(10) Counsel was not ineffective for failing to object that an aggravator was cumulative, which objection Missouri law has consistently rejected.

(11) The aggravating circumstance was sufficient to uphold the death sentence.

(12) Contrary to Rousan's contention, the record shows counsel cross-examined a witness about a statement he made.

(13) Rousan's work records were not presented because they did not preclude him from casing the farm.

(14) Rousan's contention that a witness's testimony was improperly obtained by inducement of leniency is misplaced on an overruled federal court decision.

(15) The evidence was sufficient for reasonable people to find Rousan guilty.

Price, C.J., Limbaugh, White, Holstein and Benton, JJ., and Crahan, Sp.J., concur. Stith, J., not participating.

Michael A. Wolff, Judge

A jury found William L. Rousan guilty of two counts of first degree murder for the deaths of Charles and Grace Lewis. Section 565.020.1. He was sentenced to life without parole for Mr. Lewis' murder and death for Mrs. Lewis' murder. He appealed, and this Court affirmed. State v. Rousan (Rousan I), 961 S.W.2d 831 (Mo. banc 1998). Rousan's Rule 29.15 motion for post-conviction relief claiming ineffective assistance of counsel was overruled. He appeals the denial of his Rule 29.15 motion to this Court and raises fifteen points of error. This Court has jurisdiction. Mo. Const. art. V, section 10. We affirm.

The Facts and Trial Court Judgment

The facts must be viewed in the light most favorable to the verdicts. State v. Shurn, 866 S.W.2d 447, 455 (Mo. banc 1993), cert. denied, 513 U.S. 837 (1994). Since the standard under which we view the facts is the same as for a direct appeal, the facts of Rousan I, are adopted and summarized in this opinion.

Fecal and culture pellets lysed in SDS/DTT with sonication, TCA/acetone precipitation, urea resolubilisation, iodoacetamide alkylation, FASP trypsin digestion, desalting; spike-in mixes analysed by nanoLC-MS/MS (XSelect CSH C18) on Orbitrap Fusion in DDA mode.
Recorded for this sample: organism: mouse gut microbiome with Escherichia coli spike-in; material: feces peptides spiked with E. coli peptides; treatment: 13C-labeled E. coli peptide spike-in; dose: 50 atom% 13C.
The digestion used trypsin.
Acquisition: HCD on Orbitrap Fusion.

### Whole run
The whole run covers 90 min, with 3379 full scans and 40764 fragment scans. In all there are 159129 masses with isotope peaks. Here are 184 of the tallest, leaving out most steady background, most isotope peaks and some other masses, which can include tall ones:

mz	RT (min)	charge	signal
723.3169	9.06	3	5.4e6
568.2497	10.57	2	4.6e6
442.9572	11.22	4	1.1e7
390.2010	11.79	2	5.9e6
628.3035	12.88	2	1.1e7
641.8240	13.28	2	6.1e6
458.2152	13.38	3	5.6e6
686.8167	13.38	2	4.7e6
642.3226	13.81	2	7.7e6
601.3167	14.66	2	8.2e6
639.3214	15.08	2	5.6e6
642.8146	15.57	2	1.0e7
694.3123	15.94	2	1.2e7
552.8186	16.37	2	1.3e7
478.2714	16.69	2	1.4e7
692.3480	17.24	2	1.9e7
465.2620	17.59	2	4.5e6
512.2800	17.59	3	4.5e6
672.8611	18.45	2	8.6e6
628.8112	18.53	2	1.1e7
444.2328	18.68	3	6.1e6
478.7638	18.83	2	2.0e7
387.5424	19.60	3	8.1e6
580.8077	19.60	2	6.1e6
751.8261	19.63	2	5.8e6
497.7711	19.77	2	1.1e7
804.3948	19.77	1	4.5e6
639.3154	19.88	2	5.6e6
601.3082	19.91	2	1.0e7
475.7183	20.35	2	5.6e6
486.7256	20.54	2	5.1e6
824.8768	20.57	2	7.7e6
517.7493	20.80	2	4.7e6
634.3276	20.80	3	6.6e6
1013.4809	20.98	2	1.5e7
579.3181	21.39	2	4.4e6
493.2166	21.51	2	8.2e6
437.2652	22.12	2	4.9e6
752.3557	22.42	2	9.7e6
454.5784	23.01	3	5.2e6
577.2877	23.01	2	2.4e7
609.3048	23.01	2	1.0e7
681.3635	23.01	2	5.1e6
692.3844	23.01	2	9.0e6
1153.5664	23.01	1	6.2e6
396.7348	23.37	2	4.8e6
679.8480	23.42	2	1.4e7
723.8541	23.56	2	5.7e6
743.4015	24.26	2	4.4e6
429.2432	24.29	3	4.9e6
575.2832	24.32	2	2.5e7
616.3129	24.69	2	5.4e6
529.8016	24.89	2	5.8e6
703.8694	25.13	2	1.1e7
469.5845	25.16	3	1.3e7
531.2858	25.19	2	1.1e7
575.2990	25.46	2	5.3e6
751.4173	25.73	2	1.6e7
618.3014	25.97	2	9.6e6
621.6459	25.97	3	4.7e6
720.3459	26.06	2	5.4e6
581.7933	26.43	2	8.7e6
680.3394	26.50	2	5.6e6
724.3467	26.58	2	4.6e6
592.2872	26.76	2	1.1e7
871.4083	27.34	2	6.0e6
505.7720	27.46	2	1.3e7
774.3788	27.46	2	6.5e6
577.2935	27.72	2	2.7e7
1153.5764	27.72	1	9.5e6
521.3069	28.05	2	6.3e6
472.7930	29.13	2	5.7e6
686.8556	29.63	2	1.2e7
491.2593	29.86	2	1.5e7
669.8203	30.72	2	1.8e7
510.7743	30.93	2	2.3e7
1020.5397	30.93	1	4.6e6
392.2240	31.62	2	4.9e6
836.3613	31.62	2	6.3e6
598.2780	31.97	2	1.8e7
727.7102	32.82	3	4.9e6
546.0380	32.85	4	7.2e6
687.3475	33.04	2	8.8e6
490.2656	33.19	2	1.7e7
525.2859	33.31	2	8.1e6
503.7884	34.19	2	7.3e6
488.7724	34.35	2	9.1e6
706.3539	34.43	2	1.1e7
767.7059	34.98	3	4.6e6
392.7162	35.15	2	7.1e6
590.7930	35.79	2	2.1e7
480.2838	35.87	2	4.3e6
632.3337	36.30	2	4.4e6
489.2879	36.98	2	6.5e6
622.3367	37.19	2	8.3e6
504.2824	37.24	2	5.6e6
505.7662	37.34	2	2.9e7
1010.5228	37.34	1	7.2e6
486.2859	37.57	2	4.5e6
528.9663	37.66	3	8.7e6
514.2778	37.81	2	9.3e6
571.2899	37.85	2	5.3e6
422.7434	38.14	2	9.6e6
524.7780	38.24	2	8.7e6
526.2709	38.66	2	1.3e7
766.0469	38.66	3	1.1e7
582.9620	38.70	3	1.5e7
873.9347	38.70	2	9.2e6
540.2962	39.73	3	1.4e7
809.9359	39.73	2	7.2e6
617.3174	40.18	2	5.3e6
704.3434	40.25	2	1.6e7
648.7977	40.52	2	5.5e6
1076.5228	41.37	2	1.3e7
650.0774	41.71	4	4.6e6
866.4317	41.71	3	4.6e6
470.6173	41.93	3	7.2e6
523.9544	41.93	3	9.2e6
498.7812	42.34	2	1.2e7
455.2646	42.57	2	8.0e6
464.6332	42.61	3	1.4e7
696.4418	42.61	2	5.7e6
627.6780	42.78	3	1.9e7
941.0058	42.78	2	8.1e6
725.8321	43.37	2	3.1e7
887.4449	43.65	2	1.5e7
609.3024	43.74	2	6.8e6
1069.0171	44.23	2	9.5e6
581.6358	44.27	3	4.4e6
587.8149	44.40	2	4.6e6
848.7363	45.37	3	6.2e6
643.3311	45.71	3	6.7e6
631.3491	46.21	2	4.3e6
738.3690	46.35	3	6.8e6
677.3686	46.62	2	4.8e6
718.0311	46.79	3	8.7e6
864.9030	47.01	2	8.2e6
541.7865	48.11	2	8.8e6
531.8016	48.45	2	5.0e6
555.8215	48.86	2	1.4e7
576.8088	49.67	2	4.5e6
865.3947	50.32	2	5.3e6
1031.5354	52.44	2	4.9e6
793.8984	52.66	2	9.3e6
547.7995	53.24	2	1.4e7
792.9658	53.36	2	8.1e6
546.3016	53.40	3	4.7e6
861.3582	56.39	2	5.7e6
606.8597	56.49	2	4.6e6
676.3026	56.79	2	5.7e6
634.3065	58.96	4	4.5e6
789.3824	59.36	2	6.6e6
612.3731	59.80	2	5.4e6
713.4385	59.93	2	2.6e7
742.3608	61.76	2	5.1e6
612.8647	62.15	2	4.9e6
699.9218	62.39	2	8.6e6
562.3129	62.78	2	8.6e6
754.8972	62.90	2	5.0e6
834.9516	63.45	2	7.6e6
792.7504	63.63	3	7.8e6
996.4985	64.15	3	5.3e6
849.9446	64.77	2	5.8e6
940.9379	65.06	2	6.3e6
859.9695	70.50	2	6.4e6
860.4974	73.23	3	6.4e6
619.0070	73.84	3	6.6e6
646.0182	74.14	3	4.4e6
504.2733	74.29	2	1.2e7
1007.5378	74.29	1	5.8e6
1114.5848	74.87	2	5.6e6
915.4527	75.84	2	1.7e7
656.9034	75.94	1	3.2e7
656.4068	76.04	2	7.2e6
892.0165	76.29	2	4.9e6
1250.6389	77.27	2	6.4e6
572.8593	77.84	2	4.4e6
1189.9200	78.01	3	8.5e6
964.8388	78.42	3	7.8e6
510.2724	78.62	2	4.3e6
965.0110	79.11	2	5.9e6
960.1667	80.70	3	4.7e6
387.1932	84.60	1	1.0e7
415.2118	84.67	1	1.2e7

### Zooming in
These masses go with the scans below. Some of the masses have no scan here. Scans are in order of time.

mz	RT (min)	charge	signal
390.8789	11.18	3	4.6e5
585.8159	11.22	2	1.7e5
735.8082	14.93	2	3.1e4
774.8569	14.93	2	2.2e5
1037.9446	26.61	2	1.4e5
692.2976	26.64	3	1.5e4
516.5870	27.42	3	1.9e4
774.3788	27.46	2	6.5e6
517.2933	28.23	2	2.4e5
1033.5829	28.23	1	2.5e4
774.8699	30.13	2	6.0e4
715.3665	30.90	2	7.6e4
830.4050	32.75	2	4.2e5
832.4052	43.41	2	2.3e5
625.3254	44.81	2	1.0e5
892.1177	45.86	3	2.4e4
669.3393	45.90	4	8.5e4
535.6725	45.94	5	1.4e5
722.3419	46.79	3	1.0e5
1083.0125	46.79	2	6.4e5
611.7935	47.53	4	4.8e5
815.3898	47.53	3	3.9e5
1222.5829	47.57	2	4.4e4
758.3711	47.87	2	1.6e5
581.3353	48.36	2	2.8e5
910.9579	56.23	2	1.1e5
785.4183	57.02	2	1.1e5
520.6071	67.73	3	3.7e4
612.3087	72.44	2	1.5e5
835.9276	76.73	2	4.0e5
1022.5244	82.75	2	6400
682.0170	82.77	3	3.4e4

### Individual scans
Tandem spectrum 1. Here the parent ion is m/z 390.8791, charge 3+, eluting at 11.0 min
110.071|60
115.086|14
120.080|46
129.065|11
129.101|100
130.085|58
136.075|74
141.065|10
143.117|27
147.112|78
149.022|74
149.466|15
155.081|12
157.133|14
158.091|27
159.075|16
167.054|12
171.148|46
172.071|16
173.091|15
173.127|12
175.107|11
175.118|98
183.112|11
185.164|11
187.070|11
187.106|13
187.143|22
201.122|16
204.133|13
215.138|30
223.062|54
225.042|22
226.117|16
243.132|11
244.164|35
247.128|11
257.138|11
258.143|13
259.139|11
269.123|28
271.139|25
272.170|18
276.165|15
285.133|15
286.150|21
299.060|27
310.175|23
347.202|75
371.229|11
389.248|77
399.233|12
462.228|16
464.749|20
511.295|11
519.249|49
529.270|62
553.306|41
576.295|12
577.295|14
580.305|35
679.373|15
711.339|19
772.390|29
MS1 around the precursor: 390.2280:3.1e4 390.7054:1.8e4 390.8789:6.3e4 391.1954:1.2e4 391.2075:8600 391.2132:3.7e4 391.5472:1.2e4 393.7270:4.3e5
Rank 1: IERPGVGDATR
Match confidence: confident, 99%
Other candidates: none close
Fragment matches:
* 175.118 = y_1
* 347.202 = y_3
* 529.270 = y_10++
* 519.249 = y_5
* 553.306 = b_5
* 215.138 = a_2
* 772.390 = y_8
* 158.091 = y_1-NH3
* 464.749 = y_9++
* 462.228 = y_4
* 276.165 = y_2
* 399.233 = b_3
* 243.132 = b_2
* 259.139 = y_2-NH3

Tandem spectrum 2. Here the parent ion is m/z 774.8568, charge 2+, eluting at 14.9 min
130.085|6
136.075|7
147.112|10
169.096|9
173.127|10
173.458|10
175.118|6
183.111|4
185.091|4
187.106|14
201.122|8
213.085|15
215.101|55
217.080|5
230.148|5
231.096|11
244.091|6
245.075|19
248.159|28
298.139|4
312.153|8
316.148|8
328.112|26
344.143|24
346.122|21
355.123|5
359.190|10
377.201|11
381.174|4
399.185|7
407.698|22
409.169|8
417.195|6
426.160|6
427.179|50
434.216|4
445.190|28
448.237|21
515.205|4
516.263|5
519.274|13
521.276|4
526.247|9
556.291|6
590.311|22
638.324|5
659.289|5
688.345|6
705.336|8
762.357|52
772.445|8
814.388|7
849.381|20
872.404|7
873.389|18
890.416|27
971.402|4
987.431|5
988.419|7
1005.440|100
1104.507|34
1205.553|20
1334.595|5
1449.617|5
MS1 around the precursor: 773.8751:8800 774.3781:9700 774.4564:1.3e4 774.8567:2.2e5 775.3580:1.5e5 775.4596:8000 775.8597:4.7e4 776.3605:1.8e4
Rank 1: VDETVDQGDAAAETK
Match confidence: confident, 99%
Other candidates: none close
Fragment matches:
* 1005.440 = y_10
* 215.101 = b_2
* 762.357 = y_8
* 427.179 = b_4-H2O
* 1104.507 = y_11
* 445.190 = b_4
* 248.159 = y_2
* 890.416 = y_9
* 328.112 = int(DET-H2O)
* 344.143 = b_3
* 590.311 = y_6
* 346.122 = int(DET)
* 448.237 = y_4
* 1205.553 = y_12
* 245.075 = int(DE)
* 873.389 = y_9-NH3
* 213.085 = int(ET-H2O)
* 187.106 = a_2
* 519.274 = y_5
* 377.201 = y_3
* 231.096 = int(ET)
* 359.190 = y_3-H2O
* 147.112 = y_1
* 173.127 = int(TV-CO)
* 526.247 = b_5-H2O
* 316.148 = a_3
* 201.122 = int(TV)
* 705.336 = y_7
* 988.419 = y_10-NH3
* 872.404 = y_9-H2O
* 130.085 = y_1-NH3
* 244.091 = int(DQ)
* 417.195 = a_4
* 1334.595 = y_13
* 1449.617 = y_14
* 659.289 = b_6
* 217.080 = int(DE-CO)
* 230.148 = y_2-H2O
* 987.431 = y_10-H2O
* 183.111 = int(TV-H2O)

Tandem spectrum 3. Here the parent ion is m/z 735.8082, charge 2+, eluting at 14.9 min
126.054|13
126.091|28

On September 21, 1993, Rousan, his son, Brent Rousan, and Rousan's brother, Robert Rousan, met and discussed stealing cattle from Charles and Grace Lewis. Charles Lewis, 67, and his wife, Grace, 62, lived near the farm where Rousan resided. Having devised a plan, the Rousans set out for the Lewis farm. On the way they discussed killing Mr. and Mrs. Lewis. They agreed that "if it had to be done it had to be done."

As Rousan, Robert, and Brent drove past the Lewis farm, Rousan pointed out the cattle that they would be stealing. Rousan parked his truck approximately two miles from the farm. He got out of the truck and removed a .22 caliber rifle that belonged to his girlfriend, Mary Lambing. He loaded the rifle for use in the crime "in case anyone was home. " Rousan and his son then argued over who would carry the gun. Brent said that he was "man enough to do whatever needed to be done and that he would use the weapon." Rousan at first stated that Brent was not man enough, but eventually gave him the gun. He warned Brent that if they were caught, they would "fry." The three men then hiked through the woods to the Lewis farm where they waited under cover behind a fallen tree.

Between 3 p.m. and 4 p.m. that afternoon, Mr. and Mrs. Lewis returned home. Mr. Lewis began to mow the lawn. Mrs. Lewis spoke on the phone to the couple's oldest daughter, who called at approximately 4 p.m.